Paul, a key writer of the New Testament who was martyred in 64, may have preached to the Jews (also known sometimes as Hebrews), but it is not for that work that he is best known. As he says in his Letter to the Galatians, a Gentile (non-Jewish) people to whom he had preached about Christ, he had been a very fervent Jew. He studied under the great Rabbi Gamaliel. He even persecuted the Christians and was present at the death of the first Christian martyr, Stephen. However, God brought him to a dramatic conversion. His original name was Saul of the city of Tarsus, but after his conversion he used the Greek version of his name, Paul, and it is as Paul that he is known as the Apostle to the Gentiles.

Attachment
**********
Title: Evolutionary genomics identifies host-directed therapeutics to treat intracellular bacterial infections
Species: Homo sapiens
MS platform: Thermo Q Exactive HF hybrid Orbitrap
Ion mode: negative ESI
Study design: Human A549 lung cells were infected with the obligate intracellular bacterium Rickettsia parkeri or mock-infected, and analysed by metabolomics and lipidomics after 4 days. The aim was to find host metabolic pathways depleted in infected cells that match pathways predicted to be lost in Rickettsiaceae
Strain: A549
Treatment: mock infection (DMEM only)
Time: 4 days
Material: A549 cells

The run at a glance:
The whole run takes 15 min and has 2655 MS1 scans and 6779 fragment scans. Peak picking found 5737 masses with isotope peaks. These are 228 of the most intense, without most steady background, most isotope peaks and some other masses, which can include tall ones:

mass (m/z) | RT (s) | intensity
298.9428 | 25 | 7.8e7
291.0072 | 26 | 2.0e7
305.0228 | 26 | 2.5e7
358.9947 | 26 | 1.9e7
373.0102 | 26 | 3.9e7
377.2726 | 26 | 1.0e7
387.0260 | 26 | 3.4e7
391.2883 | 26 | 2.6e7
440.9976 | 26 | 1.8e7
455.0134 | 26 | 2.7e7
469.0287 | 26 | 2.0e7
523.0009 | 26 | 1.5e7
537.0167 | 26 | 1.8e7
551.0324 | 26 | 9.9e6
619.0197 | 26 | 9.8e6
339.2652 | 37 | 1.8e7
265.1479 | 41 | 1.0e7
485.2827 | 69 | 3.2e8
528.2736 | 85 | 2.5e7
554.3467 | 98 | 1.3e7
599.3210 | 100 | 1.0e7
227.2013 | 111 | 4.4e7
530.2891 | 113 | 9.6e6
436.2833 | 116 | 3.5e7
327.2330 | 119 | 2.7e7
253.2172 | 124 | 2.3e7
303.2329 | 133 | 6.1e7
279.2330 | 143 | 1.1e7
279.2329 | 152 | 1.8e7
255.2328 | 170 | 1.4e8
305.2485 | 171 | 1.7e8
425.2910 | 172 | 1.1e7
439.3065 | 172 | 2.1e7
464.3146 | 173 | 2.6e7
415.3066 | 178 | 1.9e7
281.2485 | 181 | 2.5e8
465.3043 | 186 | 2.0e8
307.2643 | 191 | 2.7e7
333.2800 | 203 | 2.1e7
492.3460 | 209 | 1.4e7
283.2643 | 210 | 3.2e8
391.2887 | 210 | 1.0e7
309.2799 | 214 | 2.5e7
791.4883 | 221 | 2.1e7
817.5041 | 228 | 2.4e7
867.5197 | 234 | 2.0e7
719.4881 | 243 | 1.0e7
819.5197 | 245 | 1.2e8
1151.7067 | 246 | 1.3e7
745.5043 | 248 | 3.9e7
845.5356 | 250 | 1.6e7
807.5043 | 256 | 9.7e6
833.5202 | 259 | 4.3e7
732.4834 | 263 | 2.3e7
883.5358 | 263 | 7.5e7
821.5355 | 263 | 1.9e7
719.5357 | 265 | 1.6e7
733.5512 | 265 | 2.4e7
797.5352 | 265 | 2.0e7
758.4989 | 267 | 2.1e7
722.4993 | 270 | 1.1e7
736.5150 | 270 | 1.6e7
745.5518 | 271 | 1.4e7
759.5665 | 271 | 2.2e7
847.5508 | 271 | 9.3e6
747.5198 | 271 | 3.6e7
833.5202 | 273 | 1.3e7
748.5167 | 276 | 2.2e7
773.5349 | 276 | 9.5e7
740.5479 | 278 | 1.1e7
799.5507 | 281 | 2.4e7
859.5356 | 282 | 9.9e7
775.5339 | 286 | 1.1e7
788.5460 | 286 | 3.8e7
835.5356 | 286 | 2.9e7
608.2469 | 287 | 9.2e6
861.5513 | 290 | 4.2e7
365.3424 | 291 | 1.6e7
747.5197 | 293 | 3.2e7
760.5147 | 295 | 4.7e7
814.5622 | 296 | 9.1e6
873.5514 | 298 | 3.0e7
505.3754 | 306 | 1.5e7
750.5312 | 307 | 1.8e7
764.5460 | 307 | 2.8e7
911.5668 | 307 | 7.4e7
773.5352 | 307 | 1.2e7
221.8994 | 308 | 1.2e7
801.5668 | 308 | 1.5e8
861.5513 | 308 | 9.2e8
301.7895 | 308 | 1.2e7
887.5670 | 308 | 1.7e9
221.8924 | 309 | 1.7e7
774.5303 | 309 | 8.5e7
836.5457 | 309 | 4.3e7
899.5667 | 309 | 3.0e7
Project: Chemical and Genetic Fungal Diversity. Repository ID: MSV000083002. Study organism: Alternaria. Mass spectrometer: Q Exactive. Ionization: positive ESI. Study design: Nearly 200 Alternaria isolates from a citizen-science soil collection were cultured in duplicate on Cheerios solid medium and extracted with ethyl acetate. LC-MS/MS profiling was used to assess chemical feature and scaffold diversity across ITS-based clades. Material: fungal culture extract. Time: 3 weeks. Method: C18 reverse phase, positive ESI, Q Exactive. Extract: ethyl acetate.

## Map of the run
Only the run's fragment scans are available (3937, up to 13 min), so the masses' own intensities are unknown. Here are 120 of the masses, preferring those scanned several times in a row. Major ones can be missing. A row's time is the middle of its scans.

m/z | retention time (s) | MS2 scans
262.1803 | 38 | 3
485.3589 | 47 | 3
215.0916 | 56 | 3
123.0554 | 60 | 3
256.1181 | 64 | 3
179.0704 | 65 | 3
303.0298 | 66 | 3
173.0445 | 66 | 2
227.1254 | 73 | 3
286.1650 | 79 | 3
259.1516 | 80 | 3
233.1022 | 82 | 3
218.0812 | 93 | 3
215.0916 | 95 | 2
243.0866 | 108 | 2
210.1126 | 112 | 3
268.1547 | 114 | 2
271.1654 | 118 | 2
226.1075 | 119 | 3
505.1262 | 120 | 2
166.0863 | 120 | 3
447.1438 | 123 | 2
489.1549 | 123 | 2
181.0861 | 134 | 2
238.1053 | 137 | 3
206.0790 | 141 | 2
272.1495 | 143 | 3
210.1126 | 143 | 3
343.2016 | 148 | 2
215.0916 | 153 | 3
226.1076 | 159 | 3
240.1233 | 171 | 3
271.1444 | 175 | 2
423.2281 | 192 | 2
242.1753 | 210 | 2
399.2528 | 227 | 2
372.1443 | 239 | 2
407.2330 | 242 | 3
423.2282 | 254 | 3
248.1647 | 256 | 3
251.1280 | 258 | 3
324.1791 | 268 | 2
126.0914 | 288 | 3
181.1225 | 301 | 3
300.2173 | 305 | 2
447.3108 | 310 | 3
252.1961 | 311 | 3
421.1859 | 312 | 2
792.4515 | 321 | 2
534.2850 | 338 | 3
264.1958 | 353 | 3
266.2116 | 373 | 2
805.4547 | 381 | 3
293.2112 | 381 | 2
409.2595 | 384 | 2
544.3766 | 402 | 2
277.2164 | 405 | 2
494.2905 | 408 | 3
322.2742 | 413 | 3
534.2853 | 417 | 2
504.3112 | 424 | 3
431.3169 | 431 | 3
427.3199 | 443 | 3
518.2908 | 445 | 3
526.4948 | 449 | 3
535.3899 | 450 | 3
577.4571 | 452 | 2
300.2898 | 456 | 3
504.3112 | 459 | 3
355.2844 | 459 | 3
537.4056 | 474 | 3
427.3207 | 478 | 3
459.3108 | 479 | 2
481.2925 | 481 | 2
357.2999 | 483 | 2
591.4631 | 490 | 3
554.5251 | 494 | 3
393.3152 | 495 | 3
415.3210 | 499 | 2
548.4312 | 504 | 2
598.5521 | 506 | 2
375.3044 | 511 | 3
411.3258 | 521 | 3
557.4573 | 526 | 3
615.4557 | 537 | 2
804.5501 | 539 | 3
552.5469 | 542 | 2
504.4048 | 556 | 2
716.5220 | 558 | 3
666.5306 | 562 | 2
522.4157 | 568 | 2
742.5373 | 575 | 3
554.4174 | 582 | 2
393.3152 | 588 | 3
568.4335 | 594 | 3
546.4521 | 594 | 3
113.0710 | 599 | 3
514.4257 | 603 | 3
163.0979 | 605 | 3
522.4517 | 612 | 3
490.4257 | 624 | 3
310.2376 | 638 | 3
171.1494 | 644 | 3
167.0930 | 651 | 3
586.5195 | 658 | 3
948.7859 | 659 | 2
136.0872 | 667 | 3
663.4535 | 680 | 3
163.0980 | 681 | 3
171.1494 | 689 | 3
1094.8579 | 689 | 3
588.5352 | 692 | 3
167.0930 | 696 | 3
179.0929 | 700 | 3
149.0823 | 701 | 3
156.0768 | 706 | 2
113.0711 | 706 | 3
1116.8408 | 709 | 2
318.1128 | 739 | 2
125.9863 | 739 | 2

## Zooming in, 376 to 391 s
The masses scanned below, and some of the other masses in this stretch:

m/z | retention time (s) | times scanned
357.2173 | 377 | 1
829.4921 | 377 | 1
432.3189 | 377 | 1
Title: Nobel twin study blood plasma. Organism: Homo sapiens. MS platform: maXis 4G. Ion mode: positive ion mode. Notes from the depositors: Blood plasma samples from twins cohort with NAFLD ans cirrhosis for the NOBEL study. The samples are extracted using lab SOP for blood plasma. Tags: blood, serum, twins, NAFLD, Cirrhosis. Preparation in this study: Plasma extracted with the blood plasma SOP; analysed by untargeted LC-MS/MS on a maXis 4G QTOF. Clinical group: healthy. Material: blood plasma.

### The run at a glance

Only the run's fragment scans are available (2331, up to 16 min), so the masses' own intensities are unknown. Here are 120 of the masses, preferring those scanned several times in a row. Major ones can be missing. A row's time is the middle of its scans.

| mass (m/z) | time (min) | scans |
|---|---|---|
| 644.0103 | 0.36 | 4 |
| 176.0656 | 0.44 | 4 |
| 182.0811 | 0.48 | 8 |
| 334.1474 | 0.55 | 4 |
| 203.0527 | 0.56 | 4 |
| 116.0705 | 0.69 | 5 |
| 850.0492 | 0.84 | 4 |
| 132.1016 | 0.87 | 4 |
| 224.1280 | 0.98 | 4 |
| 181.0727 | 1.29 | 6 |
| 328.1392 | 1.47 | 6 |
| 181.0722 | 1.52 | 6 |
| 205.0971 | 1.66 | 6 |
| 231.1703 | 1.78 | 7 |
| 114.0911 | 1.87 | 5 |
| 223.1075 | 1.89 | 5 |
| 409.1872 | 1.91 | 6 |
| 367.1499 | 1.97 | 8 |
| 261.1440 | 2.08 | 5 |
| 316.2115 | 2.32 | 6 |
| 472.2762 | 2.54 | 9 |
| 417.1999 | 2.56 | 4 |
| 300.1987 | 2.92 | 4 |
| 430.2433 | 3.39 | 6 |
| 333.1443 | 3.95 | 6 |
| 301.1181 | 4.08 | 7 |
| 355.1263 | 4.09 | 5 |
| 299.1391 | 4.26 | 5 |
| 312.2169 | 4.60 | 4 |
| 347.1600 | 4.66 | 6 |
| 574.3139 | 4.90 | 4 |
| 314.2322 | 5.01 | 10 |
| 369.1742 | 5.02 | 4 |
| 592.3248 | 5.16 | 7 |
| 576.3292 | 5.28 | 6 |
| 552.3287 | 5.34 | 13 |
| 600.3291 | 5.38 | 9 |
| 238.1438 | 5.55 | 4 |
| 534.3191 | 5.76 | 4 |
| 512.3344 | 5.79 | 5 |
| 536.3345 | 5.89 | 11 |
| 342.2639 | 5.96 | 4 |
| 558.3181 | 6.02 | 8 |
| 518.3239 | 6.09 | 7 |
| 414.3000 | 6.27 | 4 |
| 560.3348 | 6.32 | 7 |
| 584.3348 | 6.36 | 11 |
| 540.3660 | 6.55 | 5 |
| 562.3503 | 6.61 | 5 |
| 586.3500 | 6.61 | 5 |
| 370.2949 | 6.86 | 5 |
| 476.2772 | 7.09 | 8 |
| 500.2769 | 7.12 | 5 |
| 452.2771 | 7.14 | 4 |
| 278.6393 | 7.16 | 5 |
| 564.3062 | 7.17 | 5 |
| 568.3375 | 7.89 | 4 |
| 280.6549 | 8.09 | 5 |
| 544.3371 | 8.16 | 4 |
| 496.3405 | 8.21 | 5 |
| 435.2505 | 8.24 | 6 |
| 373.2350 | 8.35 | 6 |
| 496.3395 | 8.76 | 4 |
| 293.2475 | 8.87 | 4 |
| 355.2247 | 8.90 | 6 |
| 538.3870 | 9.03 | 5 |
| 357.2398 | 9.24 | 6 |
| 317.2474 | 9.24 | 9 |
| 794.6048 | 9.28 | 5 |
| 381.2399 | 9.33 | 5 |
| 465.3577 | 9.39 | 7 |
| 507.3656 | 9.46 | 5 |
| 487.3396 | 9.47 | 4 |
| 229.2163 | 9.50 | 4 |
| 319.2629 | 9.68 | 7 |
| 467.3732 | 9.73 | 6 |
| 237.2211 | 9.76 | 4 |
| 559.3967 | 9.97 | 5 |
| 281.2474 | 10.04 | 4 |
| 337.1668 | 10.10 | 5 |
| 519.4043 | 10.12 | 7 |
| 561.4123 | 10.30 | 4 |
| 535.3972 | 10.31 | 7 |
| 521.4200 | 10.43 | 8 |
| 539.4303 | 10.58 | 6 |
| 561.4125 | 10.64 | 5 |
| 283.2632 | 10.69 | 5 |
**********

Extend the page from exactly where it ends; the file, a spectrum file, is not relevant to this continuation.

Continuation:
Paul's letters to the many Christian communities show a man of tireless energy and daring adventures. His journeys are recounted in the Acts of the Apostles, Chapters 13-28.
There were tensions in these very early days of the church. Some favored a more Jewish form of Christianity. Paul argued that this was "another Gospel," that is, a distorted Gospel, and that the New Law as preached by Jesus Christ should be followed.
After much dispute with those who wanted to preserve the Christian ties with the Jewish tradition, Paul's argument won out.
The church would be built on the foundation of the New Law as taught by Christ himself.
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